Mnet’s latest survival show “I-LANDHas started with great fanfare!
In this “Observational Reality Show” 23 trainees vie for spots for the debut in a new boy group under BELIF +, a joint venture between CJ ENM and Big Hit Entertainment.
So far, the premiere has given us an insight into what the show and the trainees have to offer, and everything looks pretty promising. Here are some things that have sparked our interest:
The shooting set
The thing that struck me most during the premiere was definitely the set (sorry, apprentices!). Gosh, the whole place was an amazing film-scale production, and all rain mentioned, probably costs a pretty penny. There is also a young adult dystopian mood. Imagine our protagonist chasing a forest and landing in a huge, mysterious building in the middle of nowhere. After entering the building, he said that it is a center where elite warriors are trained and he is welcome to join them, but only if he makes it through the admission test alive. Anyone else? Just me? Okay, go ahead.
However, it is an impressive set that is specially tailored to the needs of the trainees. There’s even a gym and medical room, though the color scheme makes it look overly cool and sterile – which in turn exudes a dystopian atmosphere. Everything is also very high tech, with the moving sections of the floors in the performance space, the rotating egg slash door too I-LAND, and so on. Everyone – from the producer to the trainee – gasped for the size of the set, so we can only imagine how much more impressive everything would look in real life!
The revolving door “egg”.
The object space.
The common / dining area.
“I-LAND” was marketed as an “observing” reality show, but only after the premiere did I fully understand the scope of “observing”. They meant it like the three producers – Bang Si Hyuk, Rain and Zico – You are literally being watched in a “production room” (which looks like a CCTV control room with screens on the wall). They observed the trainees from the moment they entered until the end of their entrance test without any interaction. We heard their reactions to the trainees’ performance, and it was nice to get an idea of their thoughts and expectations – especially since they could see the whole raw, unedited version of the performance, which would definitely give them a better perspective than that what we saw in the air.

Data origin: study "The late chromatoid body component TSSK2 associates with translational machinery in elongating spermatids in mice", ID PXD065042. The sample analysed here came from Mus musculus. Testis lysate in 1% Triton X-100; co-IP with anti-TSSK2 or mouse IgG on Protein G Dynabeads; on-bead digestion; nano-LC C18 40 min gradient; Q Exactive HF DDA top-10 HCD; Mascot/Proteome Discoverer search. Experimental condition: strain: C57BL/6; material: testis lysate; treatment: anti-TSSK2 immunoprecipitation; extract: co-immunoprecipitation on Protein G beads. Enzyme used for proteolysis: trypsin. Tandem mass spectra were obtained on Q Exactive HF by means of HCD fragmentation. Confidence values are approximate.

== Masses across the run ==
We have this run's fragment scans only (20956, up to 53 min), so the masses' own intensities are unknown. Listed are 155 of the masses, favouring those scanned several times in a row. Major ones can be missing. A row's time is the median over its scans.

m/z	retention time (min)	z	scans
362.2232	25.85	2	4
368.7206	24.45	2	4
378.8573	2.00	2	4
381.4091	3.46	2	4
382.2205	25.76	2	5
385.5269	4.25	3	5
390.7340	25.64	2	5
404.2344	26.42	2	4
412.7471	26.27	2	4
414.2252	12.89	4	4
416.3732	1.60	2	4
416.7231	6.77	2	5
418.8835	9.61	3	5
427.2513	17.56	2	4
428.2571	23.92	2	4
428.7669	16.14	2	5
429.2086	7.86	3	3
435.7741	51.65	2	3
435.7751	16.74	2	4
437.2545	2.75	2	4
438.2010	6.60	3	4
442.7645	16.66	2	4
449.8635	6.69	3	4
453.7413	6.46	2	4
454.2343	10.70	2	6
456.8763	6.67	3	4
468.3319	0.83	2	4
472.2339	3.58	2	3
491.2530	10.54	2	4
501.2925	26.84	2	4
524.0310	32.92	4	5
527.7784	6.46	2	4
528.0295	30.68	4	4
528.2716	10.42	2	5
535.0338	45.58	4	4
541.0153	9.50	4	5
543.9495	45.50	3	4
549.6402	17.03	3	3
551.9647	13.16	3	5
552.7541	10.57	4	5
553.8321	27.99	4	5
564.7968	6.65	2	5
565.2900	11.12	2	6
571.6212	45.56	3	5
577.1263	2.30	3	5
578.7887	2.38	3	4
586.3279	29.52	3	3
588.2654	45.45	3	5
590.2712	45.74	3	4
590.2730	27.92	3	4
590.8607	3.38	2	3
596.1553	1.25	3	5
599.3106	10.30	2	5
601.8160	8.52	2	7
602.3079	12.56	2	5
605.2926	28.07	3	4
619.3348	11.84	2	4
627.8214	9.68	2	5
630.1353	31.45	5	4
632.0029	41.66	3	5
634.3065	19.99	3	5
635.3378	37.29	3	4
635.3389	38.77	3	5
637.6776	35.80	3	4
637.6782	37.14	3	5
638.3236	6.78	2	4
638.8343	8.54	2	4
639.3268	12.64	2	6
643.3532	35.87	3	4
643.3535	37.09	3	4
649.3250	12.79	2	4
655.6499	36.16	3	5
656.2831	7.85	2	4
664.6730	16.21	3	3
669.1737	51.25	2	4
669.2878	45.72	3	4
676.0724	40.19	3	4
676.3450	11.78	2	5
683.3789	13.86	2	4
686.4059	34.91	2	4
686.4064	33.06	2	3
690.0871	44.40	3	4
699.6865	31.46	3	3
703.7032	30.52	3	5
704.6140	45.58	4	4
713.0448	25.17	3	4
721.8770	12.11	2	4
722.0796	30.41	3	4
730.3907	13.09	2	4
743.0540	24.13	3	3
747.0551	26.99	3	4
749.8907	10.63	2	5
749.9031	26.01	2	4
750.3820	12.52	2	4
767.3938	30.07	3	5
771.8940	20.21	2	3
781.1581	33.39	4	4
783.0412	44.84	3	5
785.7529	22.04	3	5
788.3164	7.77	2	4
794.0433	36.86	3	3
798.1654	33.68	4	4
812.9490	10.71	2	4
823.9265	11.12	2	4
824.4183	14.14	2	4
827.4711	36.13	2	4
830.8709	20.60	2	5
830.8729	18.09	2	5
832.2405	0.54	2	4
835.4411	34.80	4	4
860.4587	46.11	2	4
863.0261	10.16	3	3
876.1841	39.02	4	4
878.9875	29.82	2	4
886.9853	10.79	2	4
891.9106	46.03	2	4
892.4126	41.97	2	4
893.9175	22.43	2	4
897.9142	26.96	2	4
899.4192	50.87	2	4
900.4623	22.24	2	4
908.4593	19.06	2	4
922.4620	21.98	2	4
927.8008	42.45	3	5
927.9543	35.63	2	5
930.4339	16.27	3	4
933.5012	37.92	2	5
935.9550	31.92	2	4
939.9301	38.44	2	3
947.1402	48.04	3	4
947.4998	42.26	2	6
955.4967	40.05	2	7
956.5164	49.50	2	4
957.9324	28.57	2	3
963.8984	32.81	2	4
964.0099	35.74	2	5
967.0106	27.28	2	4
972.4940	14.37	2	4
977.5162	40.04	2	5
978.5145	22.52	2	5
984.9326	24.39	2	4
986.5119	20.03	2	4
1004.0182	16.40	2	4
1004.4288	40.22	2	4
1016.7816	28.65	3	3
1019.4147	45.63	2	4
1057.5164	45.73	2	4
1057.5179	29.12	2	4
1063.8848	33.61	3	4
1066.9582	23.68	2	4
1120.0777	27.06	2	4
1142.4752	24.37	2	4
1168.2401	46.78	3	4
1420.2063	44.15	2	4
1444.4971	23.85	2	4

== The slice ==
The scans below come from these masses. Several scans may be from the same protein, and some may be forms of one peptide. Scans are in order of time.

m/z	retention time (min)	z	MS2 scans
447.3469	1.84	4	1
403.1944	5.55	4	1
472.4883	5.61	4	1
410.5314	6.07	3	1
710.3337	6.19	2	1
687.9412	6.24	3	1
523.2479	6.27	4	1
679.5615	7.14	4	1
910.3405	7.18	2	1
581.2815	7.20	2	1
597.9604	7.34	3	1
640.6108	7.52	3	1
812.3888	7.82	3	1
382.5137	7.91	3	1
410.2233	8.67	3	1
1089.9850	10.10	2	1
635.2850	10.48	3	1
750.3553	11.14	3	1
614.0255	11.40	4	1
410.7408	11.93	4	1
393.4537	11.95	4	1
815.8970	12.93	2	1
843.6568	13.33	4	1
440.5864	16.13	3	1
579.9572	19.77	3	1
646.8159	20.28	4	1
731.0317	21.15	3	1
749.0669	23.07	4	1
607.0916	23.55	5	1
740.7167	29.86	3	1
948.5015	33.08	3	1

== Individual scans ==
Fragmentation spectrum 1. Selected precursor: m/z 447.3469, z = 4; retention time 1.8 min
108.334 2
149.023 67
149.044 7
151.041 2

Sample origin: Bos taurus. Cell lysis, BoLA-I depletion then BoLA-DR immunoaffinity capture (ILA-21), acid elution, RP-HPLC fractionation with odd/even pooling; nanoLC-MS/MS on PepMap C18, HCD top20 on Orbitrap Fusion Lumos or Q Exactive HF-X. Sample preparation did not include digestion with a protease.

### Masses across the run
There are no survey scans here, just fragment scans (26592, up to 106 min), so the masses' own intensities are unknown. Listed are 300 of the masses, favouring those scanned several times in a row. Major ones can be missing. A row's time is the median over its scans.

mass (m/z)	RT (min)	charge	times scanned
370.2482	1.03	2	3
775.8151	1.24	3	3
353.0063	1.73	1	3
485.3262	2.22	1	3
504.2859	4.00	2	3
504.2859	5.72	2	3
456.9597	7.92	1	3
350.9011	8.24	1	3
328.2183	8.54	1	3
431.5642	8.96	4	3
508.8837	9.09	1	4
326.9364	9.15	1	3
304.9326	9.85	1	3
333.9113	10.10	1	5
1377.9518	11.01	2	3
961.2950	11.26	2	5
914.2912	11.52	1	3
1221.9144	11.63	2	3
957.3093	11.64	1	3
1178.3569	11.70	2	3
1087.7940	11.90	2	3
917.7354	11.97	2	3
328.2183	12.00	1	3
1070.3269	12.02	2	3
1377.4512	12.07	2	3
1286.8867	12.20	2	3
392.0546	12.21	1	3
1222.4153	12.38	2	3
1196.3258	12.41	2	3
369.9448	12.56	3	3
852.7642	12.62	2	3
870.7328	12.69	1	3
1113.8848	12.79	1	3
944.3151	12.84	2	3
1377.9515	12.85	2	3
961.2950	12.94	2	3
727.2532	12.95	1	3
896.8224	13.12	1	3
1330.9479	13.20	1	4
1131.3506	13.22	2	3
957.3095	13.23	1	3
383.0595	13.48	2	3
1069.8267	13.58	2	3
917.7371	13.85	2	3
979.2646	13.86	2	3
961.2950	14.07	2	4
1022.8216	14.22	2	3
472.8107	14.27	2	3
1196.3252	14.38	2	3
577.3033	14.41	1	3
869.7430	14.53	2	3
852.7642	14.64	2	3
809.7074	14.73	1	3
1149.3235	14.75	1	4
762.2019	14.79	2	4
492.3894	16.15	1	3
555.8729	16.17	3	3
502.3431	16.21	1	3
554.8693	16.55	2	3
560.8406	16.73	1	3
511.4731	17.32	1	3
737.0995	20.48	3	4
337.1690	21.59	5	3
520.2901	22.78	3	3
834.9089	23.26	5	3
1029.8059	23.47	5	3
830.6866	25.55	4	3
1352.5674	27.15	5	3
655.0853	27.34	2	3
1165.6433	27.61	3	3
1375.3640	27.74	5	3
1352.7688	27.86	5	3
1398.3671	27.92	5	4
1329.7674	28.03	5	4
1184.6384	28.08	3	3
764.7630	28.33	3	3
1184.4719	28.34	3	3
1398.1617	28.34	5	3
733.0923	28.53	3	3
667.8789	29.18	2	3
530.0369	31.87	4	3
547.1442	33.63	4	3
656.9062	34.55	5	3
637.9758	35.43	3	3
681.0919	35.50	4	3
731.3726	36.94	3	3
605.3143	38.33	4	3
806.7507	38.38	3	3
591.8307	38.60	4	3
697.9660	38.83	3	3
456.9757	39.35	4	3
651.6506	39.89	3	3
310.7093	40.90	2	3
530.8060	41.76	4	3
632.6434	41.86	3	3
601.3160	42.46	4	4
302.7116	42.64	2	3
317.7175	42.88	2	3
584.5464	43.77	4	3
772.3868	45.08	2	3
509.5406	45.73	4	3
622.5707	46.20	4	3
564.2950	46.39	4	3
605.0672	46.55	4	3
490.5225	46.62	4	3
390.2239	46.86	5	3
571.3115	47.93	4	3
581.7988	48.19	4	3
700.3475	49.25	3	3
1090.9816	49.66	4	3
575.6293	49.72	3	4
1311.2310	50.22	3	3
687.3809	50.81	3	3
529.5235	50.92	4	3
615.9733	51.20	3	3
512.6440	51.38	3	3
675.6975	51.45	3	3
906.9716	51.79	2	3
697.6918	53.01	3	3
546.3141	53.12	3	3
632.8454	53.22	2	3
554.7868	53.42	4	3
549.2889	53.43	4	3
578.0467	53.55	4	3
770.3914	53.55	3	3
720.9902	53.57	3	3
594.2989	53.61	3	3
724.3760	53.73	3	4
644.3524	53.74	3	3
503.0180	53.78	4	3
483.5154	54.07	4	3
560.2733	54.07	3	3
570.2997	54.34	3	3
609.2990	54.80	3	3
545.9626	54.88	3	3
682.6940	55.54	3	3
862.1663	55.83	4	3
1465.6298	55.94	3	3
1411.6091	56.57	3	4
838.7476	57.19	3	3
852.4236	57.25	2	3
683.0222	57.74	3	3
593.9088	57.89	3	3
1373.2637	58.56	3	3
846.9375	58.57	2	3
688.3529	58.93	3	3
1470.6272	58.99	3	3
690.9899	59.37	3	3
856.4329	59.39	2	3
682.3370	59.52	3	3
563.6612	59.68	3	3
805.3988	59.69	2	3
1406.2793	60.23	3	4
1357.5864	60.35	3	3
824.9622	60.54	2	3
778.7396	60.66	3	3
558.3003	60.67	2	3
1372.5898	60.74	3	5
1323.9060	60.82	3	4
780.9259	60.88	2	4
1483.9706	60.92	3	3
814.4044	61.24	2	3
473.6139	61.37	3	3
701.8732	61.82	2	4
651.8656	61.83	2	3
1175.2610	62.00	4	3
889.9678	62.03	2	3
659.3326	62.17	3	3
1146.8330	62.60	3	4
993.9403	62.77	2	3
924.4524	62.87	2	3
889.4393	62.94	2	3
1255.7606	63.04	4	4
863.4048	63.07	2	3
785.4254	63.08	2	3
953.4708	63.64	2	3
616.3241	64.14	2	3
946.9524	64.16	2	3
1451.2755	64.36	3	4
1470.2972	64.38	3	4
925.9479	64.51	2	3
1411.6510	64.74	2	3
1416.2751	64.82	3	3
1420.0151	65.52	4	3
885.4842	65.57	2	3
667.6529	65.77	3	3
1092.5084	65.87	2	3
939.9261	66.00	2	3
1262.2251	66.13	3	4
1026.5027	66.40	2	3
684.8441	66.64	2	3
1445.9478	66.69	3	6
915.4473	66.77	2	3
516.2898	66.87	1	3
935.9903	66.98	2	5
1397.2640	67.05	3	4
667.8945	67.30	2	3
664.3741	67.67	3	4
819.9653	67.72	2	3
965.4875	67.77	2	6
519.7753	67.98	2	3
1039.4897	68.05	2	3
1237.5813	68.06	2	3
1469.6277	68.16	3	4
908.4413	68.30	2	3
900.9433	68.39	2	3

The trio of Bang Si Hyuk, Rain and Zico is also an interesting team due to their different backgrounds and experiences in the industry. It will also be fascinating to see what they have to offer across the board. Will they be more practical down the street and personally give the trainees their wisdom, or will they mostly stay in the shade? And if it’s the latter, it would be a shame, wouldn’t it?
Given that the producers (a.k.a. the adults) are all hidden, this basically means that the trainees are left to their own devices (with a little push from the overhead “voice”). The show focuses on your own choice and how you have to go your own way to success. And to be perfectly honest, I have conflicting feelings about this, especially about the way the vote is conducted. It’s understandable that the show wants to give back power to trainees (especially given the recent voting controversy on survival shows), but that power is a double-edged sword. For the entrance test, the 23 trainees go on stage to perform either alone or in groups. Then the other 22 apprentices vote to decide whether the apprentice can officially enter I-LAND on stage, with only 12 places.